This St Aidan's Old Girl is breaking new ground for female field surveyors. One of the first women in Queensland to obtain a land surveying license. Jemma has enjoyed the challenge and as she puts it, "pushed the boundaries".
"In Year 12 I was unsure what career path I might choose... so perhaps it was my geography teachers' travel stories or the geography camps at Byron Bay that led me into a dual degree in Surveying and Information Technology at QUT. I thought it sounded interesting, incorporated my favourite subjects, being maths and geography, and would give me an opportunity to work both outdoors and indoors."
Starting her career in Brisbane working on surveying computer systems, Jemma then moved to Cairns to take a position as a field surveyor. While there she travelled to many parts of Cape York, working out of helicopters and avoiding wild crocodiles. Back behind a desk in Brisbane now, Jemma continues to be heavily involved in the industry and its associations. She was award the Queensland Young Surveyor of the Year award in 2001 and recently became a Young Ambassador for Surveying in Australia. Jemma also recently travelled to Germany to present a paper at the International Federation of Surveying Congress.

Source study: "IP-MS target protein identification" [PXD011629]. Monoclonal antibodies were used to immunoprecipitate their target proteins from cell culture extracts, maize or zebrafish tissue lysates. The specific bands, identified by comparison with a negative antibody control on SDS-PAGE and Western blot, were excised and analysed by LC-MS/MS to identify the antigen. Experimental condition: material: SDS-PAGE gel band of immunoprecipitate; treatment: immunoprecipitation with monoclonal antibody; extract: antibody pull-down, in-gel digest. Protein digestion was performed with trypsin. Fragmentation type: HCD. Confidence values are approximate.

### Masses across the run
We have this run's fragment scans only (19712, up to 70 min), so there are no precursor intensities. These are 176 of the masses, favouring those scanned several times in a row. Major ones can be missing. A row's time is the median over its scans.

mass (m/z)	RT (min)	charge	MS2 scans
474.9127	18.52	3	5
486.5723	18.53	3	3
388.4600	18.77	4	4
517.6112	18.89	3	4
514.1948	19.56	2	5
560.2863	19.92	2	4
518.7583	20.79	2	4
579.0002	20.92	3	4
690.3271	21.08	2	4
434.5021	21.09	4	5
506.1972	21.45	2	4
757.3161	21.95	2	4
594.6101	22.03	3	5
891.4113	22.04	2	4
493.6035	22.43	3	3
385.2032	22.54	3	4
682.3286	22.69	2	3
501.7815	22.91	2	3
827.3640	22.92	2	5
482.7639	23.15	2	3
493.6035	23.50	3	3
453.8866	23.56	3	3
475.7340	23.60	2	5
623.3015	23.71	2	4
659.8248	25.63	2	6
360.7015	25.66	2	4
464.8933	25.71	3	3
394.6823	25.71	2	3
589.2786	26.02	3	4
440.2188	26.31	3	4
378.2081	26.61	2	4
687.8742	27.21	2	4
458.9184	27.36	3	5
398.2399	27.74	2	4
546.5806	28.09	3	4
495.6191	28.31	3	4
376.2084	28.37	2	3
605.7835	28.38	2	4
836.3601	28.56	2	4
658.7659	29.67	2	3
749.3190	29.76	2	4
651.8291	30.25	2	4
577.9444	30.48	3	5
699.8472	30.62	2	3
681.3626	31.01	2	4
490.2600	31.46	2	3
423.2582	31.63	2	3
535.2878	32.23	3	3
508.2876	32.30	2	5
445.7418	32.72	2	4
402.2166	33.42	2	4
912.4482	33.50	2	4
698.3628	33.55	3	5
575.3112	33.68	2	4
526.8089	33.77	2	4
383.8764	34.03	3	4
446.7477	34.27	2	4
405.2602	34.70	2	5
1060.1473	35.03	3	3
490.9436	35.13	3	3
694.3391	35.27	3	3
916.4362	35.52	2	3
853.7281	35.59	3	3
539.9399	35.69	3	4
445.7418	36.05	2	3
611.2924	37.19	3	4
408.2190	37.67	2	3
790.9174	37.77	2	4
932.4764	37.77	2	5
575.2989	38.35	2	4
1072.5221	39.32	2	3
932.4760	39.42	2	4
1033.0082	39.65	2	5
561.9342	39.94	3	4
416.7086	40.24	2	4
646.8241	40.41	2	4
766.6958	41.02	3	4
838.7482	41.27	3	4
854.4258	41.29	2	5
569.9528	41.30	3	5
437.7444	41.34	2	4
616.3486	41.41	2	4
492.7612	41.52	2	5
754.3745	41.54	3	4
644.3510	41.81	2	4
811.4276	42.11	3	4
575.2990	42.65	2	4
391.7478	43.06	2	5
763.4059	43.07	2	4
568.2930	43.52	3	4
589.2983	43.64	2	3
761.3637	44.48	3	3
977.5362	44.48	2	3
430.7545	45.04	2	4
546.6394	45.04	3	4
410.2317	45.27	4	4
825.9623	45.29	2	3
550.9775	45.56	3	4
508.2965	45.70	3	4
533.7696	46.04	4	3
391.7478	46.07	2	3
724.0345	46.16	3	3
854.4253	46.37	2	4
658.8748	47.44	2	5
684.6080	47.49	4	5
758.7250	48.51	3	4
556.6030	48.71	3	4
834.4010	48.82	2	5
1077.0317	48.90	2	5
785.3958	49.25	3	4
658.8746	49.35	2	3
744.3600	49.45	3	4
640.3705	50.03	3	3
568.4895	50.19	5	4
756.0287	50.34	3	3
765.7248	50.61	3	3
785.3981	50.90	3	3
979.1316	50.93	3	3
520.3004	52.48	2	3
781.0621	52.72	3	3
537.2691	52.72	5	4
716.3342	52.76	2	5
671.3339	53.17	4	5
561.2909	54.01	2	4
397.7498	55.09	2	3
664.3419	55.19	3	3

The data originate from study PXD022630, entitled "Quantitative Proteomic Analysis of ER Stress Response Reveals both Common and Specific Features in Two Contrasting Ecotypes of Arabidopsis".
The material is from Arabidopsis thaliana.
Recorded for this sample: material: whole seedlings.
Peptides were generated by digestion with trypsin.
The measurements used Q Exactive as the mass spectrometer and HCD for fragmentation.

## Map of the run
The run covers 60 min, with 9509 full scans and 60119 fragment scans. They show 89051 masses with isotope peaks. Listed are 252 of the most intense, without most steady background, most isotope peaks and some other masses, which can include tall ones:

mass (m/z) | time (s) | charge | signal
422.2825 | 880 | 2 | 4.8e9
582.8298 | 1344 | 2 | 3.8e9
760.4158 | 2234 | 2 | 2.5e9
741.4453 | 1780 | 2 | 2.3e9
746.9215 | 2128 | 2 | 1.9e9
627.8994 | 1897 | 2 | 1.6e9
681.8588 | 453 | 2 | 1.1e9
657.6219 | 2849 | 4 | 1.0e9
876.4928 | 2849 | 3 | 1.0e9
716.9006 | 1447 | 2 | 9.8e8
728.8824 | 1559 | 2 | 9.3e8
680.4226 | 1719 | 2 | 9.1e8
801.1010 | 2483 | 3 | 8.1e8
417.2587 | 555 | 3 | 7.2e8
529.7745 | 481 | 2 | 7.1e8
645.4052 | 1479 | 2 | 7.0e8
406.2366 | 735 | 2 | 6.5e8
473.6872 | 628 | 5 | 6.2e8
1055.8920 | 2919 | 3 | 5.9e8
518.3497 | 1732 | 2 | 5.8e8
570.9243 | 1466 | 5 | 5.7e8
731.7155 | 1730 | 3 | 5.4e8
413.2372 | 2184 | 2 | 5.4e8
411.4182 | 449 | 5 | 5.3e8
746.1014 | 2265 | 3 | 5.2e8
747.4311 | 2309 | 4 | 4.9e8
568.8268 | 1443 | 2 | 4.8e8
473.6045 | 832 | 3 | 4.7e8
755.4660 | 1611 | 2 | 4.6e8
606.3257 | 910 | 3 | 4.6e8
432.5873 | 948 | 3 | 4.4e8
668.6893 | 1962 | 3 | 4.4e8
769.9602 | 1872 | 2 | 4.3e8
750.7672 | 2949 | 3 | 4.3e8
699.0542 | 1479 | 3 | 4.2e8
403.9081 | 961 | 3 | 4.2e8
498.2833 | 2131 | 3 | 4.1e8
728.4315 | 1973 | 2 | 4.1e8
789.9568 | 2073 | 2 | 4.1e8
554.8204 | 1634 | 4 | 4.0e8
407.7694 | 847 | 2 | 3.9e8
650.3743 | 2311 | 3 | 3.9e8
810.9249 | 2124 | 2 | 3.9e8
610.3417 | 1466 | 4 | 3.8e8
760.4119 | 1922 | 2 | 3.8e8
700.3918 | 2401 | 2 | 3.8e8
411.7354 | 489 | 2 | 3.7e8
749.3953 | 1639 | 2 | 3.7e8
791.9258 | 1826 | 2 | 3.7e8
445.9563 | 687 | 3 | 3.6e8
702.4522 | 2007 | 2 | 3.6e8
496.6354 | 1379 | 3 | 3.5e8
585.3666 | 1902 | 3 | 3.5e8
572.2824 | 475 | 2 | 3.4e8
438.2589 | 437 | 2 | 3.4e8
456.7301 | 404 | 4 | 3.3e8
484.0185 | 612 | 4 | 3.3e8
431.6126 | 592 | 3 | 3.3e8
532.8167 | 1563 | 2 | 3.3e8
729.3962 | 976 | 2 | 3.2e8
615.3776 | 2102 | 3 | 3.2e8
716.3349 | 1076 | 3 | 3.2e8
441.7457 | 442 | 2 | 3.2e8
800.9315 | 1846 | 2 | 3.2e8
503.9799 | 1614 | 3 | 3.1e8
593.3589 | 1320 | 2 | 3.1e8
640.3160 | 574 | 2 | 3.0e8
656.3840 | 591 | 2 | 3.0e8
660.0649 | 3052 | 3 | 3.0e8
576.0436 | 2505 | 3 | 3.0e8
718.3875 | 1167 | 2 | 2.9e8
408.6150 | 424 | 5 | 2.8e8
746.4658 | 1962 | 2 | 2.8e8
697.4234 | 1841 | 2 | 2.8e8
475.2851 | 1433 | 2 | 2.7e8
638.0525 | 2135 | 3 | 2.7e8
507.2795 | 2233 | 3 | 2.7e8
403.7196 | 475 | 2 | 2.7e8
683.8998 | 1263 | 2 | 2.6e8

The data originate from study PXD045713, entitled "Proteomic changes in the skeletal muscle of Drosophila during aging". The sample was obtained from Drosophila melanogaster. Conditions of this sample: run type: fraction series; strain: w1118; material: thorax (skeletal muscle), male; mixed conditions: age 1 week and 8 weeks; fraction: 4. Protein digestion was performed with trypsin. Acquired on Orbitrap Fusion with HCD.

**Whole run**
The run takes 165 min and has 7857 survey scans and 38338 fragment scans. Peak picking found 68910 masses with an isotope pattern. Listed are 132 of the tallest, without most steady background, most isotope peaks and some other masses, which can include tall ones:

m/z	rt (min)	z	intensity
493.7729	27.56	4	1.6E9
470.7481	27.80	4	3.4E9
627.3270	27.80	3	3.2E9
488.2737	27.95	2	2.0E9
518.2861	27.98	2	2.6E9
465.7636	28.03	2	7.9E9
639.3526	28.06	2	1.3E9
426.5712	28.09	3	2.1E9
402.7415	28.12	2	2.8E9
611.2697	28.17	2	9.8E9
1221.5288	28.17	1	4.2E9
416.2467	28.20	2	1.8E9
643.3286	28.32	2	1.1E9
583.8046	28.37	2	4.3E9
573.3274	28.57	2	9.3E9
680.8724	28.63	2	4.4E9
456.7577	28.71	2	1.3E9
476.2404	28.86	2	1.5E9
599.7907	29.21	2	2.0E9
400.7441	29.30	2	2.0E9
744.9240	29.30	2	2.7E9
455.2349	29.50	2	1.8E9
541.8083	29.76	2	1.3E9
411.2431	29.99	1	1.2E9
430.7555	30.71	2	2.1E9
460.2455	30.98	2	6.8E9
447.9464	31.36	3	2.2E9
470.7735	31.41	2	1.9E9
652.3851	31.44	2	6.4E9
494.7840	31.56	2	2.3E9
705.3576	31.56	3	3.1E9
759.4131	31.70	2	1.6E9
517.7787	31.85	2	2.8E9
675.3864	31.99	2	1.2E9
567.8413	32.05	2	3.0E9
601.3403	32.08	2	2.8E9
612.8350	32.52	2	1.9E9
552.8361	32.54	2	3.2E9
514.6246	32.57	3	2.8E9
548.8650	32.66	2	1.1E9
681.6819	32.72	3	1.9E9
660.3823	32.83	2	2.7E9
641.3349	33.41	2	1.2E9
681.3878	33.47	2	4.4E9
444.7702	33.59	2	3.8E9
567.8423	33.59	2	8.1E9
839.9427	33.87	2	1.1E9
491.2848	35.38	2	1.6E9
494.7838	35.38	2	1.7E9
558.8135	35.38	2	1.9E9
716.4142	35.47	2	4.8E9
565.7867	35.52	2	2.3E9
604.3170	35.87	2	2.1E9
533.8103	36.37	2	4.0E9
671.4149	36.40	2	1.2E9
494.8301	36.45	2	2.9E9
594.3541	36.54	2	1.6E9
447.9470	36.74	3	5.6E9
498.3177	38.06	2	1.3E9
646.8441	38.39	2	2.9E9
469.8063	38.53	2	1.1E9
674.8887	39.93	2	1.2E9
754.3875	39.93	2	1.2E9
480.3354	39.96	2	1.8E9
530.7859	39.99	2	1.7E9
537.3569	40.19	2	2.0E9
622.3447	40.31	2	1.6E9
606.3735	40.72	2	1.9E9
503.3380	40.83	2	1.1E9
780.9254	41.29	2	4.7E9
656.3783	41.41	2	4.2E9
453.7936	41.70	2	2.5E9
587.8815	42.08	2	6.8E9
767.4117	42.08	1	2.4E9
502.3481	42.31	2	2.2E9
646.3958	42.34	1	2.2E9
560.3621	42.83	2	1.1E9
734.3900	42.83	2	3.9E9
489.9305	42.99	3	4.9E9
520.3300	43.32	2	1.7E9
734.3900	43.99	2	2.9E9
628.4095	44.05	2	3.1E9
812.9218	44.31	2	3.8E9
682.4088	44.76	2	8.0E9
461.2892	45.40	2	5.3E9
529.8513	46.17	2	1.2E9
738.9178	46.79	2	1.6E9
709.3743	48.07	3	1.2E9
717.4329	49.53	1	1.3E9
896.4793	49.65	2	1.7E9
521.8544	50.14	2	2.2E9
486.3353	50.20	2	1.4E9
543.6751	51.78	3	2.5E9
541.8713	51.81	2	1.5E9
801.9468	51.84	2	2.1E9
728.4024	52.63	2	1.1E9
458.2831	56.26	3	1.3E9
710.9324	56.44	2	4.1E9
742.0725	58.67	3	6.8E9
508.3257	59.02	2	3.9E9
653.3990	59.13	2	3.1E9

"While surveying is traditionally a male dominated profession, there are more and more females now entering surveying and related spatial professions such as mapping and geographic information systems (GIS). The work has been challenging and I have pushed the boundaries. St Aidan's has certainly taught me that determination and career choice has nothing to do with gender.
"I have enjoyed being part of the surveying industry and find, like St Aidan's, there is a great network of people in it. The friendships that I made at St Aidan's have extended throughout the classroom, extra-curricular activities and everything in our high school years, as well as our university and travel days and into our current work and family lives.
"St Aidan's has encouraged us to follow our dreams, whatever they may be."